Roger Carr, 75, a Vietnam era US Navy veteran, gestures as he tell his story of writing the wrong name on a money order to pay rent. Carr who is on a fixed income is facing eviction from his Neville Ave apartment in Akron on Wednesday Sept.2, 2020. [Mike Cardew/Beacon Journal]
The eviction process typically lasts weeks, and the process doesn’t always end in tenants having to move out. There are lots of opportunities for resolution along the way. If you are facing eviction, seek legal help and keep communicating with your landlord.
The first step in the eviction process is a three-day eviction notice, which is typically left on a tenant’s door. This does not mean you have to leave your home within three days — it means your landlord can file an eviction in court after those three days pass.
You can try to pay your rent within the three-day period, but your landlord is not required to accept it. An attorney can help you negotiate with your landlord.
If you have a written lease agreement, double-check its terms and share it with your attorney. If it includes a grace period for late payments, or if your landlord has routinely accepted late payments in the past, that may strengthen your case.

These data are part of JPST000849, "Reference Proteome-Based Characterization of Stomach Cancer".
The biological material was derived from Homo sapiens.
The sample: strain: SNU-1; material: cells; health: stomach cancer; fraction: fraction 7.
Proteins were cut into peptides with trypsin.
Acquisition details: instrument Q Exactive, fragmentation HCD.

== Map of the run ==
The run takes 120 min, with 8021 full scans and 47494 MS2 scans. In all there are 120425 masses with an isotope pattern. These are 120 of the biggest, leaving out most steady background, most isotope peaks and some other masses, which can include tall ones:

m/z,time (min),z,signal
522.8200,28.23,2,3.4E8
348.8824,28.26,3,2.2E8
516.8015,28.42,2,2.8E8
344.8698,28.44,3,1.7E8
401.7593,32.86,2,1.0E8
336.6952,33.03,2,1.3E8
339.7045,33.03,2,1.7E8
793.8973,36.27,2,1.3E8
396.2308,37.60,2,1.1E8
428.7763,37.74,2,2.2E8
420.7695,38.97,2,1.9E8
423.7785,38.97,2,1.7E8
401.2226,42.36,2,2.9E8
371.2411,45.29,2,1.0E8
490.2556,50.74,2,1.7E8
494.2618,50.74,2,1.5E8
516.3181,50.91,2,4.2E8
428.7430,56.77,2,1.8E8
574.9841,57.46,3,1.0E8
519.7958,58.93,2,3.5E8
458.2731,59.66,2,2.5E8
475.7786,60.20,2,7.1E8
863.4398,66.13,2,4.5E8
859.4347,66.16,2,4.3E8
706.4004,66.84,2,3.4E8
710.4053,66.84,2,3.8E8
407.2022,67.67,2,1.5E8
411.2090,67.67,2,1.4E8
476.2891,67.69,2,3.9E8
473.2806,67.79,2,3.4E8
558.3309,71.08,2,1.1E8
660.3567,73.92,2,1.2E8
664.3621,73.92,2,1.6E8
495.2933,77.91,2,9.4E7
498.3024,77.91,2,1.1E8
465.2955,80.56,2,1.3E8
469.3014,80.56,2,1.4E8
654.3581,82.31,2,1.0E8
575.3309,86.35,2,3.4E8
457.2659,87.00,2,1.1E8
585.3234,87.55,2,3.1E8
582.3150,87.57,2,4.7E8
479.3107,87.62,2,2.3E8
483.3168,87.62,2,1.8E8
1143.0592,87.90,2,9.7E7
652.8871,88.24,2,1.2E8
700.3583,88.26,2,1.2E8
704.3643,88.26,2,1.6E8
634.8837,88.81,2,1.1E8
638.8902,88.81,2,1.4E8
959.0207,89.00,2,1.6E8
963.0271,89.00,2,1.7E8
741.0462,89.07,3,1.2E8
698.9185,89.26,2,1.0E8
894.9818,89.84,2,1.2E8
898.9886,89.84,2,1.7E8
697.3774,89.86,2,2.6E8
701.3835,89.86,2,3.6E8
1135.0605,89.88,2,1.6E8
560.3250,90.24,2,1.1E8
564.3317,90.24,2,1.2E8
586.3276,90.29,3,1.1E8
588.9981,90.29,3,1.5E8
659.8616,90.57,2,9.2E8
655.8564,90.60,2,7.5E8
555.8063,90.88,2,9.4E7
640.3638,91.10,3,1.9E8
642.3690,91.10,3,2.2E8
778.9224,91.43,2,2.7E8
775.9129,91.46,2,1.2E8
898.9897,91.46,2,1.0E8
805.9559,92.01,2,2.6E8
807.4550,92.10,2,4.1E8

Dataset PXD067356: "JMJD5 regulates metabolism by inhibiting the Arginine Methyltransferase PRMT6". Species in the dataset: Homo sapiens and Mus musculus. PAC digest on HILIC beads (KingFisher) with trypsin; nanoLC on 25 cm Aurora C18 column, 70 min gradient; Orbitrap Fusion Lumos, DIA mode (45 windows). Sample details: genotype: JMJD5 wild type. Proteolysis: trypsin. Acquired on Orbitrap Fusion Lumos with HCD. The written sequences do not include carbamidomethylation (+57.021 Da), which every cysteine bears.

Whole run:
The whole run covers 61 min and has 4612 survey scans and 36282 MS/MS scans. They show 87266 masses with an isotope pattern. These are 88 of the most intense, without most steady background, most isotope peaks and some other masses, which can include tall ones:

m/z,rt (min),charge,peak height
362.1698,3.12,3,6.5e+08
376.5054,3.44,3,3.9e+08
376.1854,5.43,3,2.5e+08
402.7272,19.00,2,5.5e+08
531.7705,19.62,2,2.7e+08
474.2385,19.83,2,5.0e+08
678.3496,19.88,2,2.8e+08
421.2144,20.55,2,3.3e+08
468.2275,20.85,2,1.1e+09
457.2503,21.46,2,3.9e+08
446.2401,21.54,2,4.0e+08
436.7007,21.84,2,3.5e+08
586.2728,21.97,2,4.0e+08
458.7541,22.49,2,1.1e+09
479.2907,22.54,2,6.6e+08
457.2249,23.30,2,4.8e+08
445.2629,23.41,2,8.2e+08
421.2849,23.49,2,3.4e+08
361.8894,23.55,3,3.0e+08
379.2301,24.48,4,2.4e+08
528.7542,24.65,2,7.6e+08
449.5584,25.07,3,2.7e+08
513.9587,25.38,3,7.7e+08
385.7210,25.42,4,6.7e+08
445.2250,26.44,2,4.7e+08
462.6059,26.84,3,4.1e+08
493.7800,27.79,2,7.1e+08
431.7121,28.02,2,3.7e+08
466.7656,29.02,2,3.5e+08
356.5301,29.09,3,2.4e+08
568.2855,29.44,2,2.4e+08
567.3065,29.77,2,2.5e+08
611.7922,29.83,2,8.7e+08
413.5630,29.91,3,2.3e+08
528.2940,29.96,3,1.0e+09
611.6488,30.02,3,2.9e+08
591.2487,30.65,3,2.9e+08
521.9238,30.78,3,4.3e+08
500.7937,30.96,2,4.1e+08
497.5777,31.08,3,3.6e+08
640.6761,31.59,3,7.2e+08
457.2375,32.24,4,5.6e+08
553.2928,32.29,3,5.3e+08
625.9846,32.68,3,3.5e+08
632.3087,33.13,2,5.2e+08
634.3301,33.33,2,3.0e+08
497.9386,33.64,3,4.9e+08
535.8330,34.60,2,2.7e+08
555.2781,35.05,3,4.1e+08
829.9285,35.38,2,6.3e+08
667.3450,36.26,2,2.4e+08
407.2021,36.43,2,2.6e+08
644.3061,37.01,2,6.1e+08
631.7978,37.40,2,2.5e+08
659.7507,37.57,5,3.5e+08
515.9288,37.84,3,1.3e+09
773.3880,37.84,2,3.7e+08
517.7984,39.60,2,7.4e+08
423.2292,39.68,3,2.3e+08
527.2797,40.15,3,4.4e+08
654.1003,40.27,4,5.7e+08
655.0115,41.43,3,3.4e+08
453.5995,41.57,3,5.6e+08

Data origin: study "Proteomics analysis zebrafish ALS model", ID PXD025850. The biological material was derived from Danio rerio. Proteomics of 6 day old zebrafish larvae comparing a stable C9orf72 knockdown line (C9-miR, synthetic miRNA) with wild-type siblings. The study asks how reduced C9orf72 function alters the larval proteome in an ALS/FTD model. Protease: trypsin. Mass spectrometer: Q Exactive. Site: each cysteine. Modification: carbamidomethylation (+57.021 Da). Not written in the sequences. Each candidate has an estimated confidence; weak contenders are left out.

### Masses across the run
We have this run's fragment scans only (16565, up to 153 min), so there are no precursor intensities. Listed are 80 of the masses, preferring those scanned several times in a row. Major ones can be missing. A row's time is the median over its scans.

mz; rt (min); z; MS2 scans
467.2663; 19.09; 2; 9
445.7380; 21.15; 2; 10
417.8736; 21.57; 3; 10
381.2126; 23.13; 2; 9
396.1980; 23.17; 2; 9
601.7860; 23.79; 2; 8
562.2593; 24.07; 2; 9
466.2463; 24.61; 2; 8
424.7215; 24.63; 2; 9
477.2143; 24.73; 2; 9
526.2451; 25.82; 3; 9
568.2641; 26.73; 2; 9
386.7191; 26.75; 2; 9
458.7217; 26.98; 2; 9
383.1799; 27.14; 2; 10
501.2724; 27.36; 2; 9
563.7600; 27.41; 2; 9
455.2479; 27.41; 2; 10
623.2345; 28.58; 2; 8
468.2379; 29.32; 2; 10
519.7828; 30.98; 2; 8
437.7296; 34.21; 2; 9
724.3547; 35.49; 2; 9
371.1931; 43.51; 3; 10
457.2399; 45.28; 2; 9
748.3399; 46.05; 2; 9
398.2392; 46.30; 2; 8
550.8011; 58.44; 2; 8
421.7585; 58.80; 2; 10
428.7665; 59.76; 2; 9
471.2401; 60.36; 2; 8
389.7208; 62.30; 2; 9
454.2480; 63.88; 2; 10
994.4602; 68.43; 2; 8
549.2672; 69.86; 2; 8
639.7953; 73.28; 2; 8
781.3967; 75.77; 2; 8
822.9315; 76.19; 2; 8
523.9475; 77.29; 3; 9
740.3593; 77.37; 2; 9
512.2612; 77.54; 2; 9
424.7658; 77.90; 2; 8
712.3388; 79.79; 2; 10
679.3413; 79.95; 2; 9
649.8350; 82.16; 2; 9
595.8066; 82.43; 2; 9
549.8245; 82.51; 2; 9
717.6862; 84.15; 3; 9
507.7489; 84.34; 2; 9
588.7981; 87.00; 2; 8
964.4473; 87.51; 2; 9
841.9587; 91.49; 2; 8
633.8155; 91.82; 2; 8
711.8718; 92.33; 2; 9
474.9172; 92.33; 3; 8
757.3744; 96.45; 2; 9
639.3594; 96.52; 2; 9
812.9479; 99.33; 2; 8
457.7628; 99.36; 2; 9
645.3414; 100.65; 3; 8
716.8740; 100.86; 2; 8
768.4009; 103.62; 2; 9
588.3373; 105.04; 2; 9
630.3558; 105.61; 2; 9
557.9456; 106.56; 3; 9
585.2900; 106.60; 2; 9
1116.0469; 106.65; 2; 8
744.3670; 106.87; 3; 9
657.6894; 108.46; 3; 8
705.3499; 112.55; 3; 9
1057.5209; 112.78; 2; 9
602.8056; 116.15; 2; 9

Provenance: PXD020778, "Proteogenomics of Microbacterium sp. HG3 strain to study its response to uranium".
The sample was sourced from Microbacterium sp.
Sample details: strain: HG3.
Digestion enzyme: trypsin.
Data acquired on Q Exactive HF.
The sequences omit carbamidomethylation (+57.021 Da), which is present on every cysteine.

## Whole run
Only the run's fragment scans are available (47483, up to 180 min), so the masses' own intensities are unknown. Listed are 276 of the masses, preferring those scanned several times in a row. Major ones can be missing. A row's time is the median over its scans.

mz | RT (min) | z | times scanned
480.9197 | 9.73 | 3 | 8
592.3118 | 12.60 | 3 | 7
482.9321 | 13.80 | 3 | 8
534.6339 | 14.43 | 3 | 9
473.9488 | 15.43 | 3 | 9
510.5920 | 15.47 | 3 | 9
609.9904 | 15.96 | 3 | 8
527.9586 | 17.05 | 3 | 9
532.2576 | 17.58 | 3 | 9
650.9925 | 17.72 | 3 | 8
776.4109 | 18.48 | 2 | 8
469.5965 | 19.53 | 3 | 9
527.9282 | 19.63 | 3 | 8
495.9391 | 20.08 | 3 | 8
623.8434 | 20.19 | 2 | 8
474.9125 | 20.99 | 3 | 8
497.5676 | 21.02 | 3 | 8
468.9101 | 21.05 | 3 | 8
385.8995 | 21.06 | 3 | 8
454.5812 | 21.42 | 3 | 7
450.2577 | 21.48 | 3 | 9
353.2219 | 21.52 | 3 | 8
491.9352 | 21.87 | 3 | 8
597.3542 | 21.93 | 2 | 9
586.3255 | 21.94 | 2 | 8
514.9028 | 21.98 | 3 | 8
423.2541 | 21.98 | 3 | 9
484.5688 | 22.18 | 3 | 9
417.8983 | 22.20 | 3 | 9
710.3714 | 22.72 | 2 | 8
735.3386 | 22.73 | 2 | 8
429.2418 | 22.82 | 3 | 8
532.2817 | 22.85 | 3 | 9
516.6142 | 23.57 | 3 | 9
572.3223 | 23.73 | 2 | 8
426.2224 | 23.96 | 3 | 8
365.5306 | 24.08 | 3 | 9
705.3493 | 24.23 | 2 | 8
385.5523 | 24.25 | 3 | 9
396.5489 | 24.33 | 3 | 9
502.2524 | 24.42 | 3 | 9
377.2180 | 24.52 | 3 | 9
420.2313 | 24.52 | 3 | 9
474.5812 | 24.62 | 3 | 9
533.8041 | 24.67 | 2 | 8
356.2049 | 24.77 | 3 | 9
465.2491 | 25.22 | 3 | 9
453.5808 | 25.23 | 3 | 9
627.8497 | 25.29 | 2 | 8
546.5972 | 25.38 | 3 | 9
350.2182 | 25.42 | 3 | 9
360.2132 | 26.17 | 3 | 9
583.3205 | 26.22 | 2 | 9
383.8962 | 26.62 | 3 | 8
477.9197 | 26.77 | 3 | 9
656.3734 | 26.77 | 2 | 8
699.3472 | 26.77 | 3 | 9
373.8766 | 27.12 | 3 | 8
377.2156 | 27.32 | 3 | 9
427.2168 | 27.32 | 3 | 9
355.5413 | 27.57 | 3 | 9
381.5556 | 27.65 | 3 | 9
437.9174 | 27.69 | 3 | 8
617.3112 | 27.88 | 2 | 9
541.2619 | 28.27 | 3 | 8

If your landlord files an eviction in court, you will receive notice of a court date in the mail at your current address.
If you are being evicted due to nonpayment of rent and you have lost income due to COVID-19, you might be eligible for protection under the Centers for Disease Control’s eviction moratorium. Talk to an attorney about whether you qualify. If you do, make sure to print and sign this declaration before your hearing.
You do not have to leave your home until the court has granted the eviction. If you choose to leave your home sooner, document the move-out process, including taking photos of the home before you leave and texting or emailing your landlord when you have returned your keys.
Moving out does not resolve an eviction case in court, though. Continue to work with an attorney as your court date approaches to see if the case can be resolved. If the court grants the eviction, unfortunately, future landlords may be less willing to rent to you.
On your court date, bring your signed CDC declaration form.
If the court grants the eviction, you will typically have around a week to move out of your home. Click here for more information about finding shelter.